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Quick Revision of Fluid Mechanics Equations

Fluid mechanics is the branch of physics that studies the behavior of fluids at rest and in motion. It deals with the forces that fluids exert on other objects and how fluids respond to those forces. The fluids studied can be either liquids or gases.

This subject is important in many fields, including engineering, meteorology, oceanography, and aerospace. It is used in many industrial processes, such as internal combustion engines, turbine design, and many others.



What is a fluid?


Fluids are defined by their ability to flow and change shape, as opposed to solids, which maintain a fixed shape and volume.

There are two main types of fluids: liquids and gases. Liquids, such as water and oil, are a type of fluid that has a definite volume but no definite shape, meaning they will take the shape of their container. Gases, such as air and natural gas, have no definite shape or volume, meaning they will expand to fill their container.

Fluids can also be classified as incompressible or compressible. An incompressible fluid is a fluid that cannot be compressed, such as water. A compressible fluid is a fluid that can be compressed, such as a gas. The behavior of a fluid depends on its compressibility. For example, the speed of sound in a gas is affected by its compressibility.

Fluids are also classified as Newtonian or non-Newtonian. A Newtonian fluid is a fluid that behaves in a predictable way, following the laws of physics, such as liquids like water and oil. Non-Newtonian fluids are fluids that do not behave in a predictable way, such as toothpaste and blood. They can exhibit different behavior under different flow conditions.


In summary, understanding the properties and behavior of fluids is important in many industries and natural phenomena. The behavior of a fluid can be affected by its compressibility, viscosity and its ability to follow the laws of physics.



Here are 10 most important equations in fluid mechanics:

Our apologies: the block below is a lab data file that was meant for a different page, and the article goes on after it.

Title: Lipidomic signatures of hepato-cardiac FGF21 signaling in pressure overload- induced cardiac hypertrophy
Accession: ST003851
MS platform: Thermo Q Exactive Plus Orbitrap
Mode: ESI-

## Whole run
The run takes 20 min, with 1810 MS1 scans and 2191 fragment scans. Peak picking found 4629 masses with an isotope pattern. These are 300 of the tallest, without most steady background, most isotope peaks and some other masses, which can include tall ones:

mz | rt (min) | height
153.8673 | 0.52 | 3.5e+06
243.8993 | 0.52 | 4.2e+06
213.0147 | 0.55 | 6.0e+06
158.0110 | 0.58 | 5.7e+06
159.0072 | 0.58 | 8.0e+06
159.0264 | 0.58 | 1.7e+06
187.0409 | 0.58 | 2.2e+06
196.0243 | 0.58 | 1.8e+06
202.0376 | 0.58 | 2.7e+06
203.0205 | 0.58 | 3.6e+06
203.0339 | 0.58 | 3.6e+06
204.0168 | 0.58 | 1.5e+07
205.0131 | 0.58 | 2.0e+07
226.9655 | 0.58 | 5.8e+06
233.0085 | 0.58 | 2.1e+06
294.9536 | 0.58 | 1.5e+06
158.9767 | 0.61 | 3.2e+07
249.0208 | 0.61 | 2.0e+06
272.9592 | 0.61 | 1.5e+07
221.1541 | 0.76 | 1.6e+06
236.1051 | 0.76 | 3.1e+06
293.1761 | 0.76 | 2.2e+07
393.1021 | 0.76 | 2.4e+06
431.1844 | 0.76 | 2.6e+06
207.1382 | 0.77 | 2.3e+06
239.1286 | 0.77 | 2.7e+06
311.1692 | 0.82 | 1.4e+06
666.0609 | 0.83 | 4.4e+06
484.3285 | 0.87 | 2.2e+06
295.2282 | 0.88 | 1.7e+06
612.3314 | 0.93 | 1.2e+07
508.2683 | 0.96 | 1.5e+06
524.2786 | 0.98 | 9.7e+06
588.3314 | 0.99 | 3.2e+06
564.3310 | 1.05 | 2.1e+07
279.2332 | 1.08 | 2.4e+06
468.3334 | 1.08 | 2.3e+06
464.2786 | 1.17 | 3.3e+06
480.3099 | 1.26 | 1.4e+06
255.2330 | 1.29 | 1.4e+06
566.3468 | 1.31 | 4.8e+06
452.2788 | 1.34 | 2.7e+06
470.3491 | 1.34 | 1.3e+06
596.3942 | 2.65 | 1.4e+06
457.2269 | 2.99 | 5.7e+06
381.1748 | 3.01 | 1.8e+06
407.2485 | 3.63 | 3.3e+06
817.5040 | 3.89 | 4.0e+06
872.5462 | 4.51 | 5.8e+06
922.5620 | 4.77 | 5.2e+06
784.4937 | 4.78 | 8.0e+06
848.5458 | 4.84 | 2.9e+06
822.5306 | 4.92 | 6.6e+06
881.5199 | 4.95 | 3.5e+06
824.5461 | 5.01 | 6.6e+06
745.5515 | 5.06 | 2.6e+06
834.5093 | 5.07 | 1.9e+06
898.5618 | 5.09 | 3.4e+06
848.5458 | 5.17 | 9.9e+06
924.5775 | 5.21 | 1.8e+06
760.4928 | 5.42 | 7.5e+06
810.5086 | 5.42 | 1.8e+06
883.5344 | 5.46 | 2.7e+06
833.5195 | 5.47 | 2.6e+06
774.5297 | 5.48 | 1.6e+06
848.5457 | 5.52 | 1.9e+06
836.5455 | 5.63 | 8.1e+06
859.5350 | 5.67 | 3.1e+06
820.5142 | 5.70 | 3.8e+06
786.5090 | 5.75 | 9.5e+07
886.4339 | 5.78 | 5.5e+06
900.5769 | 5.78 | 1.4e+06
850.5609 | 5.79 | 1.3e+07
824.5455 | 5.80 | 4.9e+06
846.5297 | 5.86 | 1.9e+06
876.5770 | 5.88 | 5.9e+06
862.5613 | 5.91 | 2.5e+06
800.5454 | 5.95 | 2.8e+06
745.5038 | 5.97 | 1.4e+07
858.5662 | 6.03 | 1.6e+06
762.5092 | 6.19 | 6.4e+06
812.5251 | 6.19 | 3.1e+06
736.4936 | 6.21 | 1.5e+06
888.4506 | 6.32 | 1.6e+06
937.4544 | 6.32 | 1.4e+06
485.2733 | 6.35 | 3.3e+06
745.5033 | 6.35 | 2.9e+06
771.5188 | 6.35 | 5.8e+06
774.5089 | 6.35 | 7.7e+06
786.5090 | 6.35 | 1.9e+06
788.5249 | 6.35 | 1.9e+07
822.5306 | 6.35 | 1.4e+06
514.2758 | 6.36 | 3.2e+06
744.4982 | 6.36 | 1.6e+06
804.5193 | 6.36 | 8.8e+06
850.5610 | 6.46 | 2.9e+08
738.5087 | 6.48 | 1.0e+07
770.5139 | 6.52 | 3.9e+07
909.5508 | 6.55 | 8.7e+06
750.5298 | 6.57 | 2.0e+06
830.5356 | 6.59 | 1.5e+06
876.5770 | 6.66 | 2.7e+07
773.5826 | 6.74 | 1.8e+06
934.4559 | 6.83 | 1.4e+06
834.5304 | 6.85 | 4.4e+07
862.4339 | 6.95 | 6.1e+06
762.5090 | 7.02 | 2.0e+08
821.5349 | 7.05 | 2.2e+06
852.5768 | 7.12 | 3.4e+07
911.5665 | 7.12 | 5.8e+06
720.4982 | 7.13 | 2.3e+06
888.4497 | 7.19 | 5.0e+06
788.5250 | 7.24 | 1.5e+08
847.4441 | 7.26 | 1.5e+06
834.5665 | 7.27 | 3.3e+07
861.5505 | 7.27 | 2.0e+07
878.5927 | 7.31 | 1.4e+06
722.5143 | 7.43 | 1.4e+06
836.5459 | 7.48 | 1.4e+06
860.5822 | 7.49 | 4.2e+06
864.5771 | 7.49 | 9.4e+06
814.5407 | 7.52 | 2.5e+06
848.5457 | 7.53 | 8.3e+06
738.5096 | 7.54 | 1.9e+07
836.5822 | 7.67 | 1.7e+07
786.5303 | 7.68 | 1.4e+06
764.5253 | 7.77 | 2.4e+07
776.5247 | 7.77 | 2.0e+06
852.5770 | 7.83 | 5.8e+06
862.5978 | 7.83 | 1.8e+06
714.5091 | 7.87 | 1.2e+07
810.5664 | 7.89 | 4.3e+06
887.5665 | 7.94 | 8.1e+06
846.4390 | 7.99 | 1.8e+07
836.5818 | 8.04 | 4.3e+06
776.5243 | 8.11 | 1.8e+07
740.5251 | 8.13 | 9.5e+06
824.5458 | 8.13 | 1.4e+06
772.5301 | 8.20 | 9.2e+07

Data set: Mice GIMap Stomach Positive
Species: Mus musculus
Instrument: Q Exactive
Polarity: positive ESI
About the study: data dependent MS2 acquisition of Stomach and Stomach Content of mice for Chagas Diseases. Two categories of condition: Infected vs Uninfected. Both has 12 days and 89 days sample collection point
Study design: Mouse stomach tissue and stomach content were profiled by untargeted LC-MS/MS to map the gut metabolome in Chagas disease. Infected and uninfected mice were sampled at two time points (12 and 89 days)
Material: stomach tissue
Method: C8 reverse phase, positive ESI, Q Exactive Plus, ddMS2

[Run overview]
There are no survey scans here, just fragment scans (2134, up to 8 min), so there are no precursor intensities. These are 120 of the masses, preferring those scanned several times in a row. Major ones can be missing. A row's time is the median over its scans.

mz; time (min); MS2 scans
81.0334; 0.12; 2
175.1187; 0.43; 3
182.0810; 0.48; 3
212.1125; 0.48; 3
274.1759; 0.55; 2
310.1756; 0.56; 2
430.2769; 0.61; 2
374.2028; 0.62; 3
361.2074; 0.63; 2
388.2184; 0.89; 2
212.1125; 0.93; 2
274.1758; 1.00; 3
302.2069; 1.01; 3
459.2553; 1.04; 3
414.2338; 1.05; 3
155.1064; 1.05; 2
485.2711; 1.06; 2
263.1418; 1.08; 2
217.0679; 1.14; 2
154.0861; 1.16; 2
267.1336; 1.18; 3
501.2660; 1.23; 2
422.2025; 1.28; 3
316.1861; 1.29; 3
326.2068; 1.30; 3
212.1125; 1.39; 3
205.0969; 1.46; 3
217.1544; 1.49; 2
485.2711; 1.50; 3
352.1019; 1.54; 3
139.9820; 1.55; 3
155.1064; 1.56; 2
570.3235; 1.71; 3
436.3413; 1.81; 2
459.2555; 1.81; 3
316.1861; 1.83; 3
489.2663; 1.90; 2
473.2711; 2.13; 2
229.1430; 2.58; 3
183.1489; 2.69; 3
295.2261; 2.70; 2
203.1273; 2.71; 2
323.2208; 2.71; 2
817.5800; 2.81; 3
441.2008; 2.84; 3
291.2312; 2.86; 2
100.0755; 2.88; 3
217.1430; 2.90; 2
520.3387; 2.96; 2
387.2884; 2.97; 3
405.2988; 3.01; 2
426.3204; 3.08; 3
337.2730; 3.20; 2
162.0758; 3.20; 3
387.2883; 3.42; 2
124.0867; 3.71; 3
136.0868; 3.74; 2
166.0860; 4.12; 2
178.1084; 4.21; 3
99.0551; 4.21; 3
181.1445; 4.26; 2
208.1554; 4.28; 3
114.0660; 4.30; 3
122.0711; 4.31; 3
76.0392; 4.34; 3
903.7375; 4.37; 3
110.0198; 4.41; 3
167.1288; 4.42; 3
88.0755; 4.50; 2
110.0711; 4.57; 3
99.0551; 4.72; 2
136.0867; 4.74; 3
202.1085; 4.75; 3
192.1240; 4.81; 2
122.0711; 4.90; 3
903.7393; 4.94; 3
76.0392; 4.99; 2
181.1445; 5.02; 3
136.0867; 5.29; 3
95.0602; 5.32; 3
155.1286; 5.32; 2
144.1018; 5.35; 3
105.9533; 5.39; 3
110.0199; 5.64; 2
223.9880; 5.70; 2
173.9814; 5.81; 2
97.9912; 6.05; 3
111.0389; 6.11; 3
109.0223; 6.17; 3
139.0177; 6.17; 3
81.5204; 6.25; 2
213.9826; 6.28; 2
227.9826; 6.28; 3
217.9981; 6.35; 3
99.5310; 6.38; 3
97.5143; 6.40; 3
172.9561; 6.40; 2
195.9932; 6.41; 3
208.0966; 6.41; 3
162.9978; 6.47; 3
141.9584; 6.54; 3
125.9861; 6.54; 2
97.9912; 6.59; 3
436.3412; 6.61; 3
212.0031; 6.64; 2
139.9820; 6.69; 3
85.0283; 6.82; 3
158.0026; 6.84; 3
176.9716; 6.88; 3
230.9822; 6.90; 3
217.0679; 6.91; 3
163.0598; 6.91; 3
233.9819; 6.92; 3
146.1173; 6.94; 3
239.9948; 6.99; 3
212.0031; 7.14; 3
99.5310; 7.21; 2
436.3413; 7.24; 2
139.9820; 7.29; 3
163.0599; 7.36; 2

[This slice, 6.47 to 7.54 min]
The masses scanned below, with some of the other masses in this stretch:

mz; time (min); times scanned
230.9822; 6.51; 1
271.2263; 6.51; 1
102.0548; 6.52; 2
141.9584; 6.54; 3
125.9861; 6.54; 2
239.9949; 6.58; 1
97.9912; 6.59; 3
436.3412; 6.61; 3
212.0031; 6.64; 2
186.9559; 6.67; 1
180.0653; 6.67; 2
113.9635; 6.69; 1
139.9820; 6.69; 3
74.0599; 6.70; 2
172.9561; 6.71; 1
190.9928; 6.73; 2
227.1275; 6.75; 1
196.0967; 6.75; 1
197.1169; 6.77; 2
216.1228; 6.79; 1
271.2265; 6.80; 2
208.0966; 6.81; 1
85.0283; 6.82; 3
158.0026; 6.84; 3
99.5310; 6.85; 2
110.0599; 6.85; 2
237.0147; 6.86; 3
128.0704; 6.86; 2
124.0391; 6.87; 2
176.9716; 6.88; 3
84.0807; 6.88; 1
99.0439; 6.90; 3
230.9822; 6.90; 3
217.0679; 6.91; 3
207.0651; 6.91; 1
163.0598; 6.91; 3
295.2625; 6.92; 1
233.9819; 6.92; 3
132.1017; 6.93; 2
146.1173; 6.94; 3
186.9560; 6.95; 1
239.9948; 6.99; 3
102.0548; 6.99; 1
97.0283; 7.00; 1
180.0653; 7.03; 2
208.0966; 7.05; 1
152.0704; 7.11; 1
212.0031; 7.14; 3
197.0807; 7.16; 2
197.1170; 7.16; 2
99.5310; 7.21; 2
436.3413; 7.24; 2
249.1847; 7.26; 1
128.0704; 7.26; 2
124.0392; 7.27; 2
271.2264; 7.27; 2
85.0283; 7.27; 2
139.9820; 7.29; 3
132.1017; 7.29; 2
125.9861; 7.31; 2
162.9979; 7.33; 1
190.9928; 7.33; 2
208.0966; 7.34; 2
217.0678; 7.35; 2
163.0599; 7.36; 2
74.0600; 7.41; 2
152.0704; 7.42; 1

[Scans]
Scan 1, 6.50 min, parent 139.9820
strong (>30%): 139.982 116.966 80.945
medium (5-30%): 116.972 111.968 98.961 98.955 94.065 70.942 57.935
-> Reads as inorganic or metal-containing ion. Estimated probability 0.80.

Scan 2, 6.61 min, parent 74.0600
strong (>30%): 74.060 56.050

1.

Newton's Law of Viscosity

It states that the shear stress (the force per unit area) in a fluid is proportional to the rate of change of velocity of the fluid with respect to distance in the direction perpendicular to the direction of flow. Mathematically, it is represented as :


τ = μ * (du/dy)


where τ is the shear stress, μ is the viscosity of the fluid, and (du/dy) is the rate of change of velocity of the fluid in the direction perpendicular to the flow. The proportionality constant μ is known as the coefficient of viscosity.

This law applies to fluids that behave in a predictable way, following the laws of physics, such as liquids like water and oil, which are known as Newtonian fluids.

 

The viscosity of a fluid is a measure of its resistance to flow. Fluids with high viscosity are more resistant to flow, while fluids with low viscosity flow more easily.

 

2.

Pascal's Law

Pascal's law states that the pressure applied to an enclosed fluid is transmitted equally in all directions and at right angles to the container walls. Mathematically, it is represented as :


P1 = P2 = P3 = .... = Pn


where P1, P2, P3, ..., Pn are the pressures at different points within the fluid. This means that if an external force is applied to a fluid at one point, it will be transmitted throughout the entire fluid.

This law is the basis of many hydraulic systems, such as brakes, lifts, and construction equipment. It is also used in many industrial processes such as oil and gas extraction.

 

3.

Hydrostatic Law

Hydrostatic law, also known as Pascal's law of fluids, states that the pressure exerted by a fluid at rest is transmitted equally in all directions and at right angles to the surface on which it acts. This means that if an external force is applied to a fluid at one point, it will be transmitted throughout the entire fluid. The pressure at a given point in a fluid at rest is determined by the weight of the fluid above it. Mathematically, it is represented as: